A Guide on Reputation-based Lending and Due Diligence on Loan Requests on ETHLend
For the first time in human history, finance became fair and borderless, giving everyone on this planet equal opportunity by lending value on the blockchain. — Sergej Stein, Financial Advisor at ETHLend
In the following article, we are going to guide our fellow ETHLend users on the best practices of successful lending on our decentralized application. First, we will briefly introduce you to ETHLend. The second part deals with reputation-based lending and finally we will show some examples on how to identify creditworthy borrowers.
Our goal is to provide you with the greatest experience and to show you how to profit most from lending on ETHLend.
Part 1: Introduction to ETHLend
What is ETHLend?
ETHLend is a new decentralized p2p-lending application on the Ethereum Blockchain, that has already a proven platform and an international team working eager on making finance more fair and accessible to everyone in the world today. We are bringing democracy to lending, erasing interest rate differences and creating a trusted lending network, without the need for banks and governments. Someone from Tokyo can lend to someone from Delhi instantaneously, making lending borderless.
How does lending on ETHLend work as demonstration?
There are two ways, on how a borrower can set a loan request on the ETHLend DApp.
The first is based on secured lending, where the borrower pledges ECR-20 Tokens or ENS-domains as collaterals to place a loan request. The second one is reputation-based (unsecured) lending, where a borrower can request collateral free loans based on his lending history.
In both cases, the borrower has the decision power over the collaterals amount and premium payment, which gives him the responsibility for placing loan requests that are attractive to the lender. Also, the borrower can cancel his request if he does not find a lender and if the borrower does not repay the amount (default), the tokens are automatically transferred to the lender.
Part 2: Reputation-based lending
In order to allow lending on the blockchain without the need for fully collateralize funds, as known from conventional banking in the fiat world, we need to introduce a mechanism that creates trust based on measurable variables, such as the payment behaviour of the borrower. This in fact is challenging since on the Ethereum Blockchain environment we are working with pseudo-anonymous addresses and irreversible transactions.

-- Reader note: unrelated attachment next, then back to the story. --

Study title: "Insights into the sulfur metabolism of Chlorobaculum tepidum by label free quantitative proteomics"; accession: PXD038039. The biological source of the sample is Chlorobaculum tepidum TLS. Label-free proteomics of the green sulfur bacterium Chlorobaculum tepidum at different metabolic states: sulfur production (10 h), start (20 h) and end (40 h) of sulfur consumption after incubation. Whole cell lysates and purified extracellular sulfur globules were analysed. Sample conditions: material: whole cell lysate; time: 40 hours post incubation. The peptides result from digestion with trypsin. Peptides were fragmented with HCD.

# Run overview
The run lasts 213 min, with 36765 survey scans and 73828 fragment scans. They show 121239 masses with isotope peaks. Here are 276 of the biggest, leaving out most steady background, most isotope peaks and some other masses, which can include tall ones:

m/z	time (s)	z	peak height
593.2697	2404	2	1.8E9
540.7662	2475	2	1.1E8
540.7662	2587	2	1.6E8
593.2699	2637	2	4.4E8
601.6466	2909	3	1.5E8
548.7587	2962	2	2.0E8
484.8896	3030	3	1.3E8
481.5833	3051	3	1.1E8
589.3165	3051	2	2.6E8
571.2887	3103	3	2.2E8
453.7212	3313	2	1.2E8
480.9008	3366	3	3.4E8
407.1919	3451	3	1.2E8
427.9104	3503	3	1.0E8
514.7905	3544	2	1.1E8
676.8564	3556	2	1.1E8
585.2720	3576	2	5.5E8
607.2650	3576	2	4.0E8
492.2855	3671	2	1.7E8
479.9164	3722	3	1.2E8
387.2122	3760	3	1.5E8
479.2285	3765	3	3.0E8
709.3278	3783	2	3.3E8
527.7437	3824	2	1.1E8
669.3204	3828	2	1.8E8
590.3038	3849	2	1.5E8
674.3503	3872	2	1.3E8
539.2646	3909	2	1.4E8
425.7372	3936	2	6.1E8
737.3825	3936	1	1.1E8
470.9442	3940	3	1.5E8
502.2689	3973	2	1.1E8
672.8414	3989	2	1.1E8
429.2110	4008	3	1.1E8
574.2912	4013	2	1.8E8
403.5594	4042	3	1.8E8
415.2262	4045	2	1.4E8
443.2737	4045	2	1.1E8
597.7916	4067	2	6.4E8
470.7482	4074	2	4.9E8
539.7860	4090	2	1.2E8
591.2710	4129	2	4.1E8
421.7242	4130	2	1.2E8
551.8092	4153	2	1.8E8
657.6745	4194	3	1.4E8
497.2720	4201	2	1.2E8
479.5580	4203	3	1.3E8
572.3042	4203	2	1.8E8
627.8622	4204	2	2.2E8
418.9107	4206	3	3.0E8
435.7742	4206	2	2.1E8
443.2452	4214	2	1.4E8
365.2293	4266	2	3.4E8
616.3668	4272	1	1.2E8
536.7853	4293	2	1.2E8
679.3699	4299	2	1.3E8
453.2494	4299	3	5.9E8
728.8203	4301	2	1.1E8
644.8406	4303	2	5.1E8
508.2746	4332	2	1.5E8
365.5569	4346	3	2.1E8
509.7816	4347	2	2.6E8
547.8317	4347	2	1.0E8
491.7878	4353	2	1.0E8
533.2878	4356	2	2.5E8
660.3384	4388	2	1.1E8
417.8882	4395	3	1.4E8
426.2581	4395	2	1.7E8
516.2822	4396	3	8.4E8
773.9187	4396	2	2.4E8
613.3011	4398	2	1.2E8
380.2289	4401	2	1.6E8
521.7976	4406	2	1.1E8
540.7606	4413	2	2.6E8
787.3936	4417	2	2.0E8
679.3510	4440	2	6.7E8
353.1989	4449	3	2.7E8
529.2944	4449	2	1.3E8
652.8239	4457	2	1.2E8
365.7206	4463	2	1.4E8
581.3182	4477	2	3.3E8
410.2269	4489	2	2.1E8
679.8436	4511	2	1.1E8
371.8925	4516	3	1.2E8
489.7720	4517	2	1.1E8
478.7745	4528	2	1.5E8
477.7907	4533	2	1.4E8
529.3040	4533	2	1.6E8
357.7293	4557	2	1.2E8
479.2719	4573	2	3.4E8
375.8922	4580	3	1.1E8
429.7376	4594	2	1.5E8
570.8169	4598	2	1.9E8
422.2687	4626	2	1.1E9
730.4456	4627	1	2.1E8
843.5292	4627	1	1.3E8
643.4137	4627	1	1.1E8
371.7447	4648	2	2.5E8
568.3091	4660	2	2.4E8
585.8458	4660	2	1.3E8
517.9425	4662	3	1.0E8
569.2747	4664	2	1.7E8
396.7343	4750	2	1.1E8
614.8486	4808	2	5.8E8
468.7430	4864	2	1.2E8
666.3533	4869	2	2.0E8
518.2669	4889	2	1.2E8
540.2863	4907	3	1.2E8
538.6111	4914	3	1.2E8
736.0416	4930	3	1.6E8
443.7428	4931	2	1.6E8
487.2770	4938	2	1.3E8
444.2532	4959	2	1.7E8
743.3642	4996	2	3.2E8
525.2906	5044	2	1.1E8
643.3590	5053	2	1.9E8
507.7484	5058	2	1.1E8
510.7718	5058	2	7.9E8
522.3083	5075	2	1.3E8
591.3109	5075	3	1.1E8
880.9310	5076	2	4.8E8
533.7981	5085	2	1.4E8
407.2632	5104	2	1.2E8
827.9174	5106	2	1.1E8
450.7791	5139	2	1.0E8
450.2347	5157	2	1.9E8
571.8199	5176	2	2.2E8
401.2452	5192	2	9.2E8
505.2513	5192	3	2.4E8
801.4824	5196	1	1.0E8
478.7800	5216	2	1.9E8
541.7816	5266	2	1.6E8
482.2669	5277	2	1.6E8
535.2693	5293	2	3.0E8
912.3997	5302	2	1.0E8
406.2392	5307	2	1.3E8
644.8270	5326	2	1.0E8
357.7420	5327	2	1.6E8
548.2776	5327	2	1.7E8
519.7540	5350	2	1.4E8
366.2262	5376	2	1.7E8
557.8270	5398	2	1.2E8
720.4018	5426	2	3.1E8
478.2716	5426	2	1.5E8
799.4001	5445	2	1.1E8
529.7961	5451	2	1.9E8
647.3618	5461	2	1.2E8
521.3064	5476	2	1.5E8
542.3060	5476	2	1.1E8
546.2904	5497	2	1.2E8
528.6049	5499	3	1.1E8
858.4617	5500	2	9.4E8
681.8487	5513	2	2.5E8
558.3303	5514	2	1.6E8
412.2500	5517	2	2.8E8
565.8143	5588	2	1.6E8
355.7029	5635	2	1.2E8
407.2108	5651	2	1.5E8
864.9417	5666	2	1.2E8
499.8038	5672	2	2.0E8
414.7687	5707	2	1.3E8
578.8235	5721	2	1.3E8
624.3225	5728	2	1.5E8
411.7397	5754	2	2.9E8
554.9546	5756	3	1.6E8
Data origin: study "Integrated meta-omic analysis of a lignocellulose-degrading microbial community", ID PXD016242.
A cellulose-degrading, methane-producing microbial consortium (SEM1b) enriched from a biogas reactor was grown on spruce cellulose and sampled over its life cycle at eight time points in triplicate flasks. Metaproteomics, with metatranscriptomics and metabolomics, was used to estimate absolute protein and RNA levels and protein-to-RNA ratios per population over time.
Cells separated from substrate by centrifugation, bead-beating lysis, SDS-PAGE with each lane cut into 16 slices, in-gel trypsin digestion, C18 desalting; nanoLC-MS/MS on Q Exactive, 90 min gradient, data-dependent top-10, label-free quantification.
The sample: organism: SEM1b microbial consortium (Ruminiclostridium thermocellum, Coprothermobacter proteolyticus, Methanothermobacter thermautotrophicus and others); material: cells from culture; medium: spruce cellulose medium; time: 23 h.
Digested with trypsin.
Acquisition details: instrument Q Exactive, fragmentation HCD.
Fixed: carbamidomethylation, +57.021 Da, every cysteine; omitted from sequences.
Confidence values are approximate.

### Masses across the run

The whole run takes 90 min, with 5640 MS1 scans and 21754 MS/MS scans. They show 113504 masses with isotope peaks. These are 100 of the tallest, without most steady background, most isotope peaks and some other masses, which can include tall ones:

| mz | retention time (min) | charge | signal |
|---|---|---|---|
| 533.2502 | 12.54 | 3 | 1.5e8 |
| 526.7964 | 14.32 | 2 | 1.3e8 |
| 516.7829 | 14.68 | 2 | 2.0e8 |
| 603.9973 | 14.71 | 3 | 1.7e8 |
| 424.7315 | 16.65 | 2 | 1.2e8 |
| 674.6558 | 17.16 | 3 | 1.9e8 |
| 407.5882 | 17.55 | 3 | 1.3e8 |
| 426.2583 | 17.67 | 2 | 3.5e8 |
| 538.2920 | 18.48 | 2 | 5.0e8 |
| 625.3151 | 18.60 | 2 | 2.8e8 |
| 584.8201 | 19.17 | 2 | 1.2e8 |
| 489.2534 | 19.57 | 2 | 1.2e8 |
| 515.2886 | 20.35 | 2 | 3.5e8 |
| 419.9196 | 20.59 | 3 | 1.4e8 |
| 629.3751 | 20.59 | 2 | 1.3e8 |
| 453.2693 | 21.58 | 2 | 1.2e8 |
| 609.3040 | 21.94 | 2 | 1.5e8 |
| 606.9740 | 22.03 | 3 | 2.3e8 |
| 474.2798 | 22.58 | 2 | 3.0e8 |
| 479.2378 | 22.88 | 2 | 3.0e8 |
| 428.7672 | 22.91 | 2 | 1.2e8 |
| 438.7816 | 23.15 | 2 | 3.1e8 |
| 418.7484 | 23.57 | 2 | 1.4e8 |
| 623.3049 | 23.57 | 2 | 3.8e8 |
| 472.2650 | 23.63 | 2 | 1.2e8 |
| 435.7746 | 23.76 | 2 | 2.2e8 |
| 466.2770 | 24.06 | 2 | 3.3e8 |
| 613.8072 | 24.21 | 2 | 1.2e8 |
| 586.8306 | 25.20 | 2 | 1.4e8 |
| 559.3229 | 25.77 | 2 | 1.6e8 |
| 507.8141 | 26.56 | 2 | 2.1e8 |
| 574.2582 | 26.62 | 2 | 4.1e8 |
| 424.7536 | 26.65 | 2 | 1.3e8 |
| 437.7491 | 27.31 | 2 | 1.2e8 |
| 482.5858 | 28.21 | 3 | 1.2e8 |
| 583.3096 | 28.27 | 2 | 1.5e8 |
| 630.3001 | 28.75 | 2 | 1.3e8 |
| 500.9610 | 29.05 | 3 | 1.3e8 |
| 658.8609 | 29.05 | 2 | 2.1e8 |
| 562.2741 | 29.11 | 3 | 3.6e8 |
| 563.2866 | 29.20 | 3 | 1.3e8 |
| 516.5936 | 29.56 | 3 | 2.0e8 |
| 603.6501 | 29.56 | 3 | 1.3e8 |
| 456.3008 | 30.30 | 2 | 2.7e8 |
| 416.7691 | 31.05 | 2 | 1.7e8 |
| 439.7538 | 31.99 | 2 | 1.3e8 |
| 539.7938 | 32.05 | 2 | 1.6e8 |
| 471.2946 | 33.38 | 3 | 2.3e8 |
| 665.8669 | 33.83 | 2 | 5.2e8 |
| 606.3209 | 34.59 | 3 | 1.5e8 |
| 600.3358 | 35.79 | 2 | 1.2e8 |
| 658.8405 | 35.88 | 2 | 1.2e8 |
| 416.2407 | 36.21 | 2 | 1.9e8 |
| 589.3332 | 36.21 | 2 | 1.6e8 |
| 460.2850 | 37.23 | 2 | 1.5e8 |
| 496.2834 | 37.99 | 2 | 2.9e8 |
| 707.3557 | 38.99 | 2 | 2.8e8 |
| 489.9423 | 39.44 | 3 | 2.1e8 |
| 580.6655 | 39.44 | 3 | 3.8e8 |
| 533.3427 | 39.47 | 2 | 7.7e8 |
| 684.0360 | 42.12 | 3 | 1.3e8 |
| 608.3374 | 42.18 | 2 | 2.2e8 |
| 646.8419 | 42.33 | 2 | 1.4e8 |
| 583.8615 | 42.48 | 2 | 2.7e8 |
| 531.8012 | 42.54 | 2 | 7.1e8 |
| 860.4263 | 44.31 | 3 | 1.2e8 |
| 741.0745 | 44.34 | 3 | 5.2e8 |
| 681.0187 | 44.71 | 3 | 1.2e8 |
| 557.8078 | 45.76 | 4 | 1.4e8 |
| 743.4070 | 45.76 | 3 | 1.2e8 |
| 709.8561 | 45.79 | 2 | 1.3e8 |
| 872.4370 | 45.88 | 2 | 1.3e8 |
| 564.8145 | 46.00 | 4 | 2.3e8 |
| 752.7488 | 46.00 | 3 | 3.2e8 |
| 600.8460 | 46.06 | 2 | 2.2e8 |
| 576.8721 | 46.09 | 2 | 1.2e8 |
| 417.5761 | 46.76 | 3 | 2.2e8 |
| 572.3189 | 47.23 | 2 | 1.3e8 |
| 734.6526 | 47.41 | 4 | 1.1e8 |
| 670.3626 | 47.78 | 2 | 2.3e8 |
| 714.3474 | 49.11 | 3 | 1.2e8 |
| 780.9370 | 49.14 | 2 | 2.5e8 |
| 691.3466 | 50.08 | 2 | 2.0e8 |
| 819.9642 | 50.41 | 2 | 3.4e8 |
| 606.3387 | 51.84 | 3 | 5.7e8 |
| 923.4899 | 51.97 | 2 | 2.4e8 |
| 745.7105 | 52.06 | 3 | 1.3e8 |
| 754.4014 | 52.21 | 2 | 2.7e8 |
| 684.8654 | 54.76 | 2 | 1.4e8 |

Our primary goal is to stay loyal to our decentralized vision of finance, meaning that all possible solutions that come to our mind need to be “on-chain”.
Thereby, we have introduced reputation-based lending with our native ERC-20 compatible Credit Tokens (short: CRE) for non-collateralized loans. Every time the borrower repays the loans successfully, he will be rewarded with CRE. More precisely, on each 1 ETH loan repayment, there will be 0.1 CRE minted.
Each 0.1 CRE allows to lend 0.1 ETH collateral free. When the borrower does not repay one of his loans, CRE will be burned and the reputation is destroyed permanently. Furthermore, CRE has no monetary value and cannot be transferred. That way, we have a reputation that encourages responsible behaviour.
Part 3: Due Diligence on Loan Request
The freedom that is brought by decentralization comes with a cost: responsibility.
Loan requests require due diligence by the lender, specifically non-collateralized. This would be the best practice similarly as it is done on a centralized lending platform.
This is easier said than done due to the anonymity on the Ethereum Blockchain and the lack of information that gives insights about the default risk of a borrower. This problem might be relieved as soon as some identity is introduced to the platform (e.g. uPort). Also, plans of prediction markets might help in advancing the risk assessment. In the near future, we will implement AI such as robo advisors, that will calculate the default risk in real time directly from the blockchain.
One possibility assessing risk is to view the previous loans of the borrower and if there are not any, then to view the borrower’s Ethereum address on Etherscan.